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Author: Lloyd Ridgeon

© Koninklijke Brill NV, Leiden, 2012 DOI: 10.1163/221059512X617658 Journal of Sufiji Studies 1 (2012) 3–30 The Controversy of Shaykh Awḥad al-Dīn Kirmānī and Handsome, Moon-Faced Youths: A Case Study of Shāhid-Bāzī in Medieval Sufism Lloyd Ridgeon University of Glasgow UK Abstract

In: Journal of Sufi Studies
Author: Ridgeon, Lloyd

Awḥād al-Dīn Kirmānī (d. 635/1238) was one of the most controversial Persian Ṣūfīs of the sixth/twelfth and seventh/thirteenth centuries. The controversy centred on the practice of samāʿ and his penchant for gazing at beautiful young boys (shāhid bāzī), which, sympathisers argue, was a way of

In: Encyclopaedia of Islam Three Online

“ umfasst Beiträge von Peter Heath („Reading al-Ghazālī: e Case of Psychology“), Nasrollah Pourjavady („Stories of Aḥmad al-Ghazālī ‘Playing the Witness’ in Tabrīz (Shams-i Tabrīzī’s interest in shāhid-bāzī )“), Roxanne D. Marcotte („Reason ( ʿaql ) and Direct Intuition ( mushā - hada ) in the Works of

In: Die Welt des Islams
Author: Atif Khalil

, hermeneutics and exegesis, ethics, poetics, ideas about corporeality and the body (through an analysis of shāhid-bāzī ), aesthetics, theodicy, spiritual psychology, and much more. Virtually no stone is left unturned in Lumbard’s highly erudite study—and if it is, it was invariably due to the constraints of

In: Journal of Sufi Studies

himself within the historical lineage of the mystical school of Bagdad which also used it in this way. The shāhid may refer to the practice of shāhid-bāzī or the contemplation of divine beauty in a created form, such as in the face of a youth. Qushayrī’s disapproval of this practice is explicit in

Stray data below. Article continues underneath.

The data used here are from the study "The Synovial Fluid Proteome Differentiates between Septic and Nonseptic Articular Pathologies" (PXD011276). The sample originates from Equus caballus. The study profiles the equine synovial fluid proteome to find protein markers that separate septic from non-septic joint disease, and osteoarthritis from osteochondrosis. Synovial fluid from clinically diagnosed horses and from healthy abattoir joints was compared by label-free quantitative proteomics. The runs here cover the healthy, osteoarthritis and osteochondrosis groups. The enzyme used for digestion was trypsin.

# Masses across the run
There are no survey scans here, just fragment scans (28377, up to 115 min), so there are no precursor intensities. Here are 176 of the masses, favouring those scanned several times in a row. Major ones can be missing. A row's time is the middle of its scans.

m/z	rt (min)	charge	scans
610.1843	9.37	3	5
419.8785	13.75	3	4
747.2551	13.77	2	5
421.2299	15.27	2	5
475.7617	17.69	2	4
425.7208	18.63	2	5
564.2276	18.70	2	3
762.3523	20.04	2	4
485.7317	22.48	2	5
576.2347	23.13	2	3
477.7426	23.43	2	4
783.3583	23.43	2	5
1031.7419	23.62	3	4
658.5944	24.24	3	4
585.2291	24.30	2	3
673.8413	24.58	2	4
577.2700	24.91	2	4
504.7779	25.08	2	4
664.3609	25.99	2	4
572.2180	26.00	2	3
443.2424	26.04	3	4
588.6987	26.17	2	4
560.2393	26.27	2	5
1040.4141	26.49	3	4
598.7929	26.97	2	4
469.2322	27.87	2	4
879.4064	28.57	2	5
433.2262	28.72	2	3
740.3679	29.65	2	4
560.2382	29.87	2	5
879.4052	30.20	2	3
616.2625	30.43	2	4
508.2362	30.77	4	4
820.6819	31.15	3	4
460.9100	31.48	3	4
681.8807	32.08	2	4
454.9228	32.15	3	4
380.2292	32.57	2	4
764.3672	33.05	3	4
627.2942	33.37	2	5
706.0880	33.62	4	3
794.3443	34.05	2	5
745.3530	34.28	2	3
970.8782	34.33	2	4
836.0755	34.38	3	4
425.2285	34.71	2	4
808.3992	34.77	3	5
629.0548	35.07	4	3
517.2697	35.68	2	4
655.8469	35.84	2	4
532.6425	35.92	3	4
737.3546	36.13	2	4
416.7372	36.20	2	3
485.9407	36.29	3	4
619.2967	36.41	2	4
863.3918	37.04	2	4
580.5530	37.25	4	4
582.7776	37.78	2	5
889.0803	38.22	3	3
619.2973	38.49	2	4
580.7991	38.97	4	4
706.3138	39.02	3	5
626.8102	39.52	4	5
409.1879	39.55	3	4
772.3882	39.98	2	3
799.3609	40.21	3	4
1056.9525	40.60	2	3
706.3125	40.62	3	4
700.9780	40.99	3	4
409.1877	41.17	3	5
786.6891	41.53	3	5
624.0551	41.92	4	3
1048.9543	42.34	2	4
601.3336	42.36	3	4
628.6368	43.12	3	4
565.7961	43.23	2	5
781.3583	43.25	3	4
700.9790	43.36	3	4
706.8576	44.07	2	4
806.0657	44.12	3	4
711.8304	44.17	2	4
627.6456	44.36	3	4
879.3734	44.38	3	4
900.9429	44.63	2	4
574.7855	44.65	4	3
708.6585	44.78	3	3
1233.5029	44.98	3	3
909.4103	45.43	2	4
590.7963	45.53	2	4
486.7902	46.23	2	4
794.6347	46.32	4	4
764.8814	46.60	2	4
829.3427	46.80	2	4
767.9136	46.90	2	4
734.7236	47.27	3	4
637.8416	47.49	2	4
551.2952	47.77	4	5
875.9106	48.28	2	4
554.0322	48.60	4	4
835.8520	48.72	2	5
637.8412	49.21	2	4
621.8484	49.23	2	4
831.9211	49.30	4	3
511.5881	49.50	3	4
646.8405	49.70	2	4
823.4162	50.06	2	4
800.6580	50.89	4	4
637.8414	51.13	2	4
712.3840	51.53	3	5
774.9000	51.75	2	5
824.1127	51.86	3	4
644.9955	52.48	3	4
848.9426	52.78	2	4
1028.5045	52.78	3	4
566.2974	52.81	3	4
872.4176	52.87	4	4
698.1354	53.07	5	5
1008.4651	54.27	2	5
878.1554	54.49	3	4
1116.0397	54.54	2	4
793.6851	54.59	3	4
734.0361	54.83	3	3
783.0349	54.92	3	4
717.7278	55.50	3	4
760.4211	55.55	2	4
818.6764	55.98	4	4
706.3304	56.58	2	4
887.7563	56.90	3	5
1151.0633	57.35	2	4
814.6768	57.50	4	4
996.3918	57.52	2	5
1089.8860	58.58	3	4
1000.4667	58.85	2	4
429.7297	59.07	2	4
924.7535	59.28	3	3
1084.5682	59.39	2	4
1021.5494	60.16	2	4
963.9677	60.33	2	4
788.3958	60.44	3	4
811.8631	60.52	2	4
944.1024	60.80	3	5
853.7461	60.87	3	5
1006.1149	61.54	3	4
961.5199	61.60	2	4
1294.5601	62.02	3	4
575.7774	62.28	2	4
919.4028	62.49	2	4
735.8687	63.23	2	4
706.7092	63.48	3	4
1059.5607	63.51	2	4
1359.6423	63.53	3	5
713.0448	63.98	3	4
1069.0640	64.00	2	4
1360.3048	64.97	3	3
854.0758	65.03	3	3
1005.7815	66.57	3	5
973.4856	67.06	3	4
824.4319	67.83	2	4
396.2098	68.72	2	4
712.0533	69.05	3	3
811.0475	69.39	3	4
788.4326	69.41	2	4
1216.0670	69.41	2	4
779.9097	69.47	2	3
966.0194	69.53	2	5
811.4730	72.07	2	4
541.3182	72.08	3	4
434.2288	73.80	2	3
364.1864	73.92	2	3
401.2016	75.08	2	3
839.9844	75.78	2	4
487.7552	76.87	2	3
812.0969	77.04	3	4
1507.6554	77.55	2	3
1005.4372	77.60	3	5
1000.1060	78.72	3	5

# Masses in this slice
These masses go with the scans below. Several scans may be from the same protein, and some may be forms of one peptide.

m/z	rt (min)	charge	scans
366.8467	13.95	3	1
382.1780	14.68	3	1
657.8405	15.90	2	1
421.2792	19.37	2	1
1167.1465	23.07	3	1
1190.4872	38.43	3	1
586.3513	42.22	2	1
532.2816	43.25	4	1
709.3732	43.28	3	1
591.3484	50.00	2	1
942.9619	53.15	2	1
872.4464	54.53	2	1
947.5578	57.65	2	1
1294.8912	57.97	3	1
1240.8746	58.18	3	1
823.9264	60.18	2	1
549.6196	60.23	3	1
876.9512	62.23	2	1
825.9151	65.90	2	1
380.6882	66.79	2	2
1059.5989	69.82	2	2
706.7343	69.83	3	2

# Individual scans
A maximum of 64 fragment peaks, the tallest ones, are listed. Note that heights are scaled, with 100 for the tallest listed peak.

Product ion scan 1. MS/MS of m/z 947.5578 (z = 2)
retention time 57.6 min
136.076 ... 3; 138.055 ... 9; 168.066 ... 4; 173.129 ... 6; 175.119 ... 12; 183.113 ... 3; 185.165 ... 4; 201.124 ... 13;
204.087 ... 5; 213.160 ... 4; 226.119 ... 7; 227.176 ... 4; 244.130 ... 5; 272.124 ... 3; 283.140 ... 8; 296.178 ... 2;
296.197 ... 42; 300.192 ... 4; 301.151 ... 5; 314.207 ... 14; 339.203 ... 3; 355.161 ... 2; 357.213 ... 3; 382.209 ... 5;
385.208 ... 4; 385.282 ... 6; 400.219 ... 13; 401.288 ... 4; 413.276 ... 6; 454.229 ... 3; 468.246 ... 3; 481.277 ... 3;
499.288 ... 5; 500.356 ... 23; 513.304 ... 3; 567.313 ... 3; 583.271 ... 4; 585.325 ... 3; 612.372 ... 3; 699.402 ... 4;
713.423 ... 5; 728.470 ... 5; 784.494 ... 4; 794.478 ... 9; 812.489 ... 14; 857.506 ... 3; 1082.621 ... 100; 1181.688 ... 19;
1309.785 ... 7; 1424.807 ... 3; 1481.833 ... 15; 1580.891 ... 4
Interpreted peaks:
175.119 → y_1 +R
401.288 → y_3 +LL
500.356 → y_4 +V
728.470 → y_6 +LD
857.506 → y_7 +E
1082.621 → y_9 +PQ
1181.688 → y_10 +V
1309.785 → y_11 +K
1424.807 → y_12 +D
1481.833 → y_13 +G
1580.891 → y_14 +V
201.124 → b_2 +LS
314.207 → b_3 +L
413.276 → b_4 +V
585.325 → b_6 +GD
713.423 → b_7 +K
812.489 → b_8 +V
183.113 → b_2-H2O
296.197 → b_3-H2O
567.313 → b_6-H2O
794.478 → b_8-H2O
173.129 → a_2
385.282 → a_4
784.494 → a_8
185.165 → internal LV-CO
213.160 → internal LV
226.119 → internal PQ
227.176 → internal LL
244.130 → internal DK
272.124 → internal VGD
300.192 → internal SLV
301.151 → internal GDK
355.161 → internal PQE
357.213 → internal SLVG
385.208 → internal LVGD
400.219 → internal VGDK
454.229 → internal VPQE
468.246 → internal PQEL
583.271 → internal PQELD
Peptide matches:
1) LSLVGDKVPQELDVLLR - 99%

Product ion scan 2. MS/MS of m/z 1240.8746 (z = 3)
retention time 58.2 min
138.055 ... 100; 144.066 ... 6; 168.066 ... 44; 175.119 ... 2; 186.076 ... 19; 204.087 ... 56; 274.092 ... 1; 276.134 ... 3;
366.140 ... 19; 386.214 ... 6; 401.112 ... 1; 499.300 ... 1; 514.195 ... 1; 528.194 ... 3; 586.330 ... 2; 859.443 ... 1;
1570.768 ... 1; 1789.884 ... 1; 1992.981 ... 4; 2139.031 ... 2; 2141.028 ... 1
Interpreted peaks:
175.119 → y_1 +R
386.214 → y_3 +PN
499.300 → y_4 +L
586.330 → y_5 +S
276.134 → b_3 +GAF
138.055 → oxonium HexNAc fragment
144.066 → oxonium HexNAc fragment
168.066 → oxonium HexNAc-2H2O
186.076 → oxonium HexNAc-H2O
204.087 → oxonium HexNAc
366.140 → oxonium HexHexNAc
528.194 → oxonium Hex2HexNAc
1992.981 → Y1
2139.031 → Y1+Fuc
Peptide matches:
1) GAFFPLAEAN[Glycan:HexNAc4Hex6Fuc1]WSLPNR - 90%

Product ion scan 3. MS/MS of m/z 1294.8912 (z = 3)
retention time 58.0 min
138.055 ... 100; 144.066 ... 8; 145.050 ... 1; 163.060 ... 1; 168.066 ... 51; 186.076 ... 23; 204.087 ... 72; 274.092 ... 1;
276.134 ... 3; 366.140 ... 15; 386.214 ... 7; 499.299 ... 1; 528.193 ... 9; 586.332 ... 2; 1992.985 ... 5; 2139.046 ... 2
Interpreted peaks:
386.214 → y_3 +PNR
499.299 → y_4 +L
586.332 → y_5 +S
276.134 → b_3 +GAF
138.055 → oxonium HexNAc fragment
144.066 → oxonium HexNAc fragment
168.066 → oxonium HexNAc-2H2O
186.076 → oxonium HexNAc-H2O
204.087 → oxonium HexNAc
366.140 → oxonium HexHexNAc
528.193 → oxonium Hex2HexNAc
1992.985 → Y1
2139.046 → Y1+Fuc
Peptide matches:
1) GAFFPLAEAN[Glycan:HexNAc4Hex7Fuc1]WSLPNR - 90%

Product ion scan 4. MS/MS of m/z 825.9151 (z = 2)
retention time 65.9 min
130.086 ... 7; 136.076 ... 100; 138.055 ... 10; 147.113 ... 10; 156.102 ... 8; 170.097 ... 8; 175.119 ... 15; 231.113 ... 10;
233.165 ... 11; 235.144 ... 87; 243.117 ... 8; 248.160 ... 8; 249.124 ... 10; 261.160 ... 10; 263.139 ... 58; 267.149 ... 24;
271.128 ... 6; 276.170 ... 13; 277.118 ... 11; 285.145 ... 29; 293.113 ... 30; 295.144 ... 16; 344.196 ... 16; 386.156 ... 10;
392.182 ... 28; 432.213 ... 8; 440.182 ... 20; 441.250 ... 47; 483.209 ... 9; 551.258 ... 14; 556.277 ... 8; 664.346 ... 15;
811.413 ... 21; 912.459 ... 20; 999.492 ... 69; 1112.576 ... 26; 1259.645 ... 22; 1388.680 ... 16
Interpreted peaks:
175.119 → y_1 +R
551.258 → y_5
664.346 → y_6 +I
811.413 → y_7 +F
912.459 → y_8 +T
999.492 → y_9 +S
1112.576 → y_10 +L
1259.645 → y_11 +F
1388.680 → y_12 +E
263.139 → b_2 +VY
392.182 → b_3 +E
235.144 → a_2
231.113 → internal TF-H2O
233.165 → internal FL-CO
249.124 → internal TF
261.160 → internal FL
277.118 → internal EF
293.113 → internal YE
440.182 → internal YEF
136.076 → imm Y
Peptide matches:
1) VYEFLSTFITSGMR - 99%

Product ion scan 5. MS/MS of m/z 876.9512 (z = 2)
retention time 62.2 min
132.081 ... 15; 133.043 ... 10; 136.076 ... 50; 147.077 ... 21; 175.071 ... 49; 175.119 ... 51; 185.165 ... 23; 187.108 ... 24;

In: Journal of Sufi Studies
Author: Bruno De Nicola

-Faced Youths: A Case Study of Shāhid-Bāzī in Medieval Sufism’, Journal of Sufi Studies 1 (2012): 5, n. 3. References to Kirmānī’s rituals can also be found in Ḥamdallāh Mustawfī Qazwīnī, Tārīkh-i guzīda , ed. ʿAbd al-Ḥusayn Nawāʾī (Tehran: Amīr Kabīr, 1387 sh. / 2008), 667–8; and in Jāmī (d. 898

In: Journal of Sufi Studies

’ to the beauty and goodness of God, and initiated the practice of gazing at such a boy as a form of spiritual exercise.” 95 Such practices, known, among other things, as nazar-bāzī and shāhid-bāzī , and the literature referencing them, persisted well into the nineteenth century. This is not to say

In: Journal of Sufi Studies
Author: Mika Natif

’s Saint John, the Mughal artist may have been giving this Christian image the Islamic meaning of the beautiful shahid , or witness. In some mystical circles, it was believed possible to witness the divine while gazing at a handsome youth, an experience called shāhid-bāzī or naẓar-bāzī (playing the

In: Mughal Occidentalism